THIS is Indonesian author Andrea Hirata's first novel (he has now written six). Originally published in 2005, and only in Indonesia, it was a sensation.
Officially, it sold a national record-breaking five million copies. Unofficially, an estimated 15 million contraband copies have also been sold. Indonesian police reportedly confiscated truckloads of counterfeit copies.
It has also spawned three sequels and a 2008 Indonesian-made movie.
As a debut novel -- it has just been released now in Canada -- it has some merit. But its literary worth is divorced from its astonishing sales figures.
The main character and narrator is a boy named Ikal, a student at Muhammadiyah Elementary school. He and his classmates -- nicknamed the Rainbow Troops of the title because they liked to climb a filicium tree beside their school after rainstorms to better search for rainbows -- revere their two teachers, and desperately want an education.
But they face obstacles from within (grinding poverty, long daily journeys to and from school, lack of supplies and textbooks) and without (hostile government officials, greedy corporations and an indifferent educational bureaucracy).
Both teachers and most of the 11 students who make up the Rainbow Troops are slightly offbeat. They have to be to yearn for and pursue an education that the world seems to want to deny them.
Yet there's a mysterious glue that keeps them together, keeps them returning to their school year after year, and keeps them succeeding academically.
And when their little school does the unimaginable and defeats all the uniformed, bigger, and rich-kid elementary schools in a public competition to win their island's annual Academic Challenge trophy, even they are astonished.
Hirata nicely evokes the simplicity and joy of village life and the kids' dilapidated school. And their story is often heartwarming and charming.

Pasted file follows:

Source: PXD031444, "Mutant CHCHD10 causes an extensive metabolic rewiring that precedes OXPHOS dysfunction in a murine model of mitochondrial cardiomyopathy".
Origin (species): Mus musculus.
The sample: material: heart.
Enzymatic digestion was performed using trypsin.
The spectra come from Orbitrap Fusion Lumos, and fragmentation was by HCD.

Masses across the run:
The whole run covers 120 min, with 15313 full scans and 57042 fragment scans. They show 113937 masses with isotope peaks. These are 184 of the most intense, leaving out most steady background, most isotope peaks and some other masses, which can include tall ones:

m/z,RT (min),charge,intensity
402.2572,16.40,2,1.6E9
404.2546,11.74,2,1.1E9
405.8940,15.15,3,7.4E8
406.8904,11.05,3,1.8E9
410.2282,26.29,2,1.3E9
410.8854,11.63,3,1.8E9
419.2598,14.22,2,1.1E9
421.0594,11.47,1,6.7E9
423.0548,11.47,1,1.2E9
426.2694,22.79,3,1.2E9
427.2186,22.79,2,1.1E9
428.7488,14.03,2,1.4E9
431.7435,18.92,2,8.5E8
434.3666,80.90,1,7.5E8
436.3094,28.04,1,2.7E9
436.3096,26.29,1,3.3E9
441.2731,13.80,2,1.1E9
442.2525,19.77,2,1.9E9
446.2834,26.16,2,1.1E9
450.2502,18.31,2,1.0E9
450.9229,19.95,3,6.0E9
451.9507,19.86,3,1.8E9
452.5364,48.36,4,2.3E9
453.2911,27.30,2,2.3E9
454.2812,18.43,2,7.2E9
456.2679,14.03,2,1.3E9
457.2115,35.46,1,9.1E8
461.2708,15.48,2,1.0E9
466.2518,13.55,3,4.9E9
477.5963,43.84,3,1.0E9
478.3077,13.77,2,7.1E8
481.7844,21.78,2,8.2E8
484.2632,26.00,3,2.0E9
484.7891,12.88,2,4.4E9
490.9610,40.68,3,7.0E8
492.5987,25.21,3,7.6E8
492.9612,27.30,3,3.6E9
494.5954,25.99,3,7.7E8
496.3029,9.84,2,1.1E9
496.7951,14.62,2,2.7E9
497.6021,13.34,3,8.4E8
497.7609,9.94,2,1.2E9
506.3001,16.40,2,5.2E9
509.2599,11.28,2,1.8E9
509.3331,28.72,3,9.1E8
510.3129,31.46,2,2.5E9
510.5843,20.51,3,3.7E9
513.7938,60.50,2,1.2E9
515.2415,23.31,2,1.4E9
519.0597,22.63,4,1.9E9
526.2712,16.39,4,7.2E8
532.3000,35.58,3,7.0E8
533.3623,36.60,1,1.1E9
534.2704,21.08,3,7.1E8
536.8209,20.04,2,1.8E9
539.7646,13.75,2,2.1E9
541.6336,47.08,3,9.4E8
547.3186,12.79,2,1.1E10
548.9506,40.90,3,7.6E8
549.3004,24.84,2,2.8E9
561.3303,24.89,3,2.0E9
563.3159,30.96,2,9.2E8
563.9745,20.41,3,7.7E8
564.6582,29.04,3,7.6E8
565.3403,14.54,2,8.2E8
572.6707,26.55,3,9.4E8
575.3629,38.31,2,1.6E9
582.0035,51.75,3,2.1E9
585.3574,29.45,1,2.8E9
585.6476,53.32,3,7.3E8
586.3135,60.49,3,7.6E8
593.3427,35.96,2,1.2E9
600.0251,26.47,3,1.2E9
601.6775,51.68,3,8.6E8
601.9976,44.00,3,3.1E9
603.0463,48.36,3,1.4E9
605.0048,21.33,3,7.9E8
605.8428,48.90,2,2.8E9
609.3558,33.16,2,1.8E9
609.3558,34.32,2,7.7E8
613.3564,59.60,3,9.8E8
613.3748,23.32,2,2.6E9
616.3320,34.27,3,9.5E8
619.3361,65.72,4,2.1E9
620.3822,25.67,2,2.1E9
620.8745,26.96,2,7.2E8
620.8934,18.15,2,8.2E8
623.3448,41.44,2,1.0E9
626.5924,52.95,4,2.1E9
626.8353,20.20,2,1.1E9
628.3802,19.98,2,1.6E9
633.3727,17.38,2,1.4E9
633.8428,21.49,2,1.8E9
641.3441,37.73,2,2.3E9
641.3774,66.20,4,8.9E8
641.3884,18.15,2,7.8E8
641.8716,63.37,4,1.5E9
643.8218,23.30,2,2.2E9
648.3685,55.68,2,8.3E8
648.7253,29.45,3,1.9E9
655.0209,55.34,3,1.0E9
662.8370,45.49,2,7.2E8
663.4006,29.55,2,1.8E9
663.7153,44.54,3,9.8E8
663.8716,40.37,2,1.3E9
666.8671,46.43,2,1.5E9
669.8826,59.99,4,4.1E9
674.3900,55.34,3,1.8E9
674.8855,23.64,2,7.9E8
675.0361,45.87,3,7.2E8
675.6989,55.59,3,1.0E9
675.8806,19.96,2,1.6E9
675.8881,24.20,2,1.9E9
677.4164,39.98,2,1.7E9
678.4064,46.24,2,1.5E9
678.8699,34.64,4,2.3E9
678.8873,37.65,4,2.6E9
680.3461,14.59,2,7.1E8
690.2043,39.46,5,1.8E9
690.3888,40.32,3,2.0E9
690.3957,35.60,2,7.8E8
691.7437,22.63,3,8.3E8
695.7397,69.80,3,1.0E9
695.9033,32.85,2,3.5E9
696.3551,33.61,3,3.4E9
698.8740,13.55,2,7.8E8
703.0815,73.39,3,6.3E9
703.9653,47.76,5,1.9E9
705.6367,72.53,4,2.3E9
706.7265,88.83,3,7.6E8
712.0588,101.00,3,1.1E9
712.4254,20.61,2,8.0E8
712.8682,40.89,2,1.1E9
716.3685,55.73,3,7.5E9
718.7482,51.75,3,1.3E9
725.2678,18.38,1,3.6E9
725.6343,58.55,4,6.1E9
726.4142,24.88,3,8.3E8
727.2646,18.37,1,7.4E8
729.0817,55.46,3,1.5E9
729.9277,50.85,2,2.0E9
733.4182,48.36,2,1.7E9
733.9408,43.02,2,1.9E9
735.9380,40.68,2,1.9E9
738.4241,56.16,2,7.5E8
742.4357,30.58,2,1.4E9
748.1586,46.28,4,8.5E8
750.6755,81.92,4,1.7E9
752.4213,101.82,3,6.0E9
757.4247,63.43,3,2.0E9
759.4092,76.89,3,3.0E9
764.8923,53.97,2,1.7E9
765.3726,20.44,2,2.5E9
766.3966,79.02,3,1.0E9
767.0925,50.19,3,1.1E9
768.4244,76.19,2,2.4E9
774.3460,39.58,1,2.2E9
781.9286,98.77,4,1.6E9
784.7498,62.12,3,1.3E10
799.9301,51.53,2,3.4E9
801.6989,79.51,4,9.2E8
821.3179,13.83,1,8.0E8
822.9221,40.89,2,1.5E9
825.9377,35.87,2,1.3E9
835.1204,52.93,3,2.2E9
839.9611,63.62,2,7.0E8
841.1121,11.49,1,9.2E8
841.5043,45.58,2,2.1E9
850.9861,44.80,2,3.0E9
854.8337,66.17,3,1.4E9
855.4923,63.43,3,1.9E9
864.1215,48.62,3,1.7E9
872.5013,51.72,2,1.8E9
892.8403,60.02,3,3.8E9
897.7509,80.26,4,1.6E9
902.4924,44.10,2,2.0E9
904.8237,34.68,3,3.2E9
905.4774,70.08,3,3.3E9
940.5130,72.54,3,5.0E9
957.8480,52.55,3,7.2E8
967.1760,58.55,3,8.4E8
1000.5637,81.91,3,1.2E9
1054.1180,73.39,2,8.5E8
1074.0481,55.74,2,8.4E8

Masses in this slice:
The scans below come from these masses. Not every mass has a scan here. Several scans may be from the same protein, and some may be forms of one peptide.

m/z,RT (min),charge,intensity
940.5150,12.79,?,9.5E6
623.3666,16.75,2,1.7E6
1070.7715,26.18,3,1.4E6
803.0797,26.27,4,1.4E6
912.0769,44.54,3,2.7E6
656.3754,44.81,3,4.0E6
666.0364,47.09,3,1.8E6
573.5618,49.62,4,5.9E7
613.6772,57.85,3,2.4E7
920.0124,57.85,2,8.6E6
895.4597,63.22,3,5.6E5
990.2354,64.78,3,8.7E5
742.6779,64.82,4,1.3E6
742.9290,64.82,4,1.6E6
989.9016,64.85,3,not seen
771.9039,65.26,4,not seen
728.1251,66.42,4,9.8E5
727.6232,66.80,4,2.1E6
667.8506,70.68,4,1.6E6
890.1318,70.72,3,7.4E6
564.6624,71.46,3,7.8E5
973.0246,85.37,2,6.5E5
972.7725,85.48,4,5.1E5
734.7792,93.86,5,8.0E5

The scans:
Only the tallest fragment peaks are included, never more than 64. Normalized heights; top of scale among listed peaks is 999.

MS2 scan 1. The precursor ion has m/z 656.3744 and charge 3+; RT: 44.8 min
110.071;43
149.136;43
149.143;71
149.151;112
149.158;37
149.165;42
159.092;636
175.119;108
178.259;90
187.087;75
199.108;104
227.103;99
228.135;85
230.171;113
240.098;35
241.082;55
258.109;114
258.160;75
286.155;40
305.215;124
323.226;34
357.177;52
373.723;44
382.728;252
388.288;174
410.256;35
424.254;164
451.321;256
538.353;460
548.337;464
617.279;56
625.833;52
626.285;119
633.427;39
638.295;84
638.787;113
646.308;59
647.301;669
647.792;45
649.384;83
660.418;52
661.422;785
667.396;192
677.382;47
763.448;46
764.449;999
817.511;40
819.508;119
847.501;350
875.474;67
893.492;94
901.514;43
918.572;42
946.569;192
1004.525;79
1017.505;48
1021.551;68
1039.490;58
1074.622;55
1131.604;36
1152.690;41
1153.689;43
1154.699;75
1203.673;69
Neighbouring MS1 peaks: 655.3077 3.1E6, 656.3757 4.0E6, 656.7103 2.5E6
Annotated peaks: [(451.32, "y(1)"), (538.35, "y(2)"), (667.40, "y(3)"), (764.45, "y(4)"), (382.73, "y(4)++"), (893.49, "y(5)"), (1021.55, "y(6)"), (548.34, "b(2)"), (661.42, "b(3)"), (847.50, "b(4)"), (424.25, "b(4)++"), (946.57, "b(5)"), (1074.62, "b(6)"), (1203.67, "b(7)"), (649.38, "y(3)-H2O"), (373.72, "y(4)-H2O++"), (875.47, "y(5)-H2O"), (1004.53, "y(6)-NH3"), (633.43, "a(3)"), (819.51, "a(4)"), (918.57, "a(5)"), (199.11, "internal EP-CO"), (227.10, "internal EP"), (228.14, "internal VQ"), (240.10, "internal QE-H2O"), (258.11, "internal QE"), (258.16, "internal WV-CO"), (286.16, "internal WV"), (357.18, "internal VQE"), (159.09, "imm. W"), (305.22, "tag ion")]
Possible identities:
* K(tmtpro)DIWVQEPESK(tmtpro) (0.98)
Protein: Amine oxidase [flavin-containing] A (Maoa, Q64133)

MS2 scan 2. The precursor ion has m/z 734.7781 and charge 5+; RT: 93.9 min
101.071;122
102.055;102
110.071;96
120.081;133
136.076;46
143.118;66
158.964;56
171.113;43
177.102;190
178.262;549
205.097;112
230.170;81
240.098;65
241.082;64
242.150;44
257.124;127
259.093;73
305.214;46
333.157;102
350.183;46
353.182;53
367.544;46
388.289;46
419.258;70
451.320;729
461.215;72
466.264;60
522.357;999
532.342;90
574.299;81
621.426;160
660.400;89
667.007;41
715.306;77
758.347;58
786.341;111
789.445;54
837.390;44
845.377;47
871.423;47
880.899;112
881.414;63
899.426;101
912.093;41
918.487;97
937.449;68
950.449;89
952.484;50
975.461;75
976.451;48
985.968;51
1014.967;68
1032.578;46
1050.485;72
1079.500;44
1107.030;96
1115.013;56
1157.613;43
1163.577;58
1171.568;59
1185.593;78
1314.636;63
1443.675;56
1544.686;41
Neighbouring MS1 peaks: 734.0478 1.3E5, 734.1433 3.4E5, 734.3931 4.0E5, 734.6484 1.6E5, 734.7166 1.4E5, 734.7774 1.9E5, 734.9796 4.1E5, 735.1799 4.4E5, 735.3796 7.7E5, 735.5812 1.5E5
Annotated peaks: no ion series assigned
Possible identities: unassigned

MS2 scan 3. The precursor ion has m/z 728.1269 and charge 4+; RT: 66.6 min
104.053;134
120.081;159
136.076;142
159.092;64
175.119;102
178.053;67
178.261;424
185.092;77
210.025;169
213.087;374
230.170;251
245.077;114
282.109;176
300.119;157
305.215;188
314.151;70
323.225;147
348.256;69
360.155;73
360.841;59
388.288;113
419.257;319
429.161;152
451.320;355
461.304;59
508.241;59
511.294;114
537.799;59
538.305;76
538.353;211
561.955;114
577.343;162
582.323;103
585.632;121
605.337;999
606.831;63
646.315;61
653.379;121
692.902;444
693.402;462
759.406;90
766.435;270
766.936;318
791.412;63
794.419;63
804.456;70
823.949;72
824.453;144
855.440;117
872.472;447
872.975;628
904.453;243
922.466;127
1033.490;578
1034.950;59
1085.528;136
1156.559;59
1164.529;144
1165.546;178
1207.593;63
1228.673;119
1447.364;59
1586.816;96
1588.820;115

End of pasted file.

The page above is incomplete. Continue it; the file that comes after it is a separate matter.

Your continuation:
But there are chapters that lack texture and nuance. What's sometimes missing is a good eye for the small details of place and personality.
It's billed as an autobiographical novel. And it frequently reads like a memoir, part of its problem as a work of fiction.
The young narrator seems like Hirata's alter ego. Time and again -- intentionally or not -- it lulls you into a sense this is the author's life story. It's even set in a village that invokes the place and circumstances in which Hirata was born and raised, the Indonesian island of Belitong.
Nor do you sense Hirata's rearranged some of his life events for maximum narrative effect. The ratio of fact to fiction appears unusually large for what's ostensibly a novel.
Only the novel's too contrived resolution seems altogether fictional. It's a Disneyesque, feel-good ending that strains credibility -- in which the kids' 15-year-old-girl teacher confronts the male CEO of a state-owned tin-mining corporation.
The children's story eventually plays out, only to be followed by a couple of chapters that feature the narrator as an adult. But they don't really work, and constitute an awkward postscript to the main story.
The Rainbow Troops is a sometimes engaging little tale. But its rampant success in Hirata's native Indonesia notwithstanding, it doesn't measure up as top-drawer fiction.
Douglas J. Johnston is a Winnipeg lawyer and writer.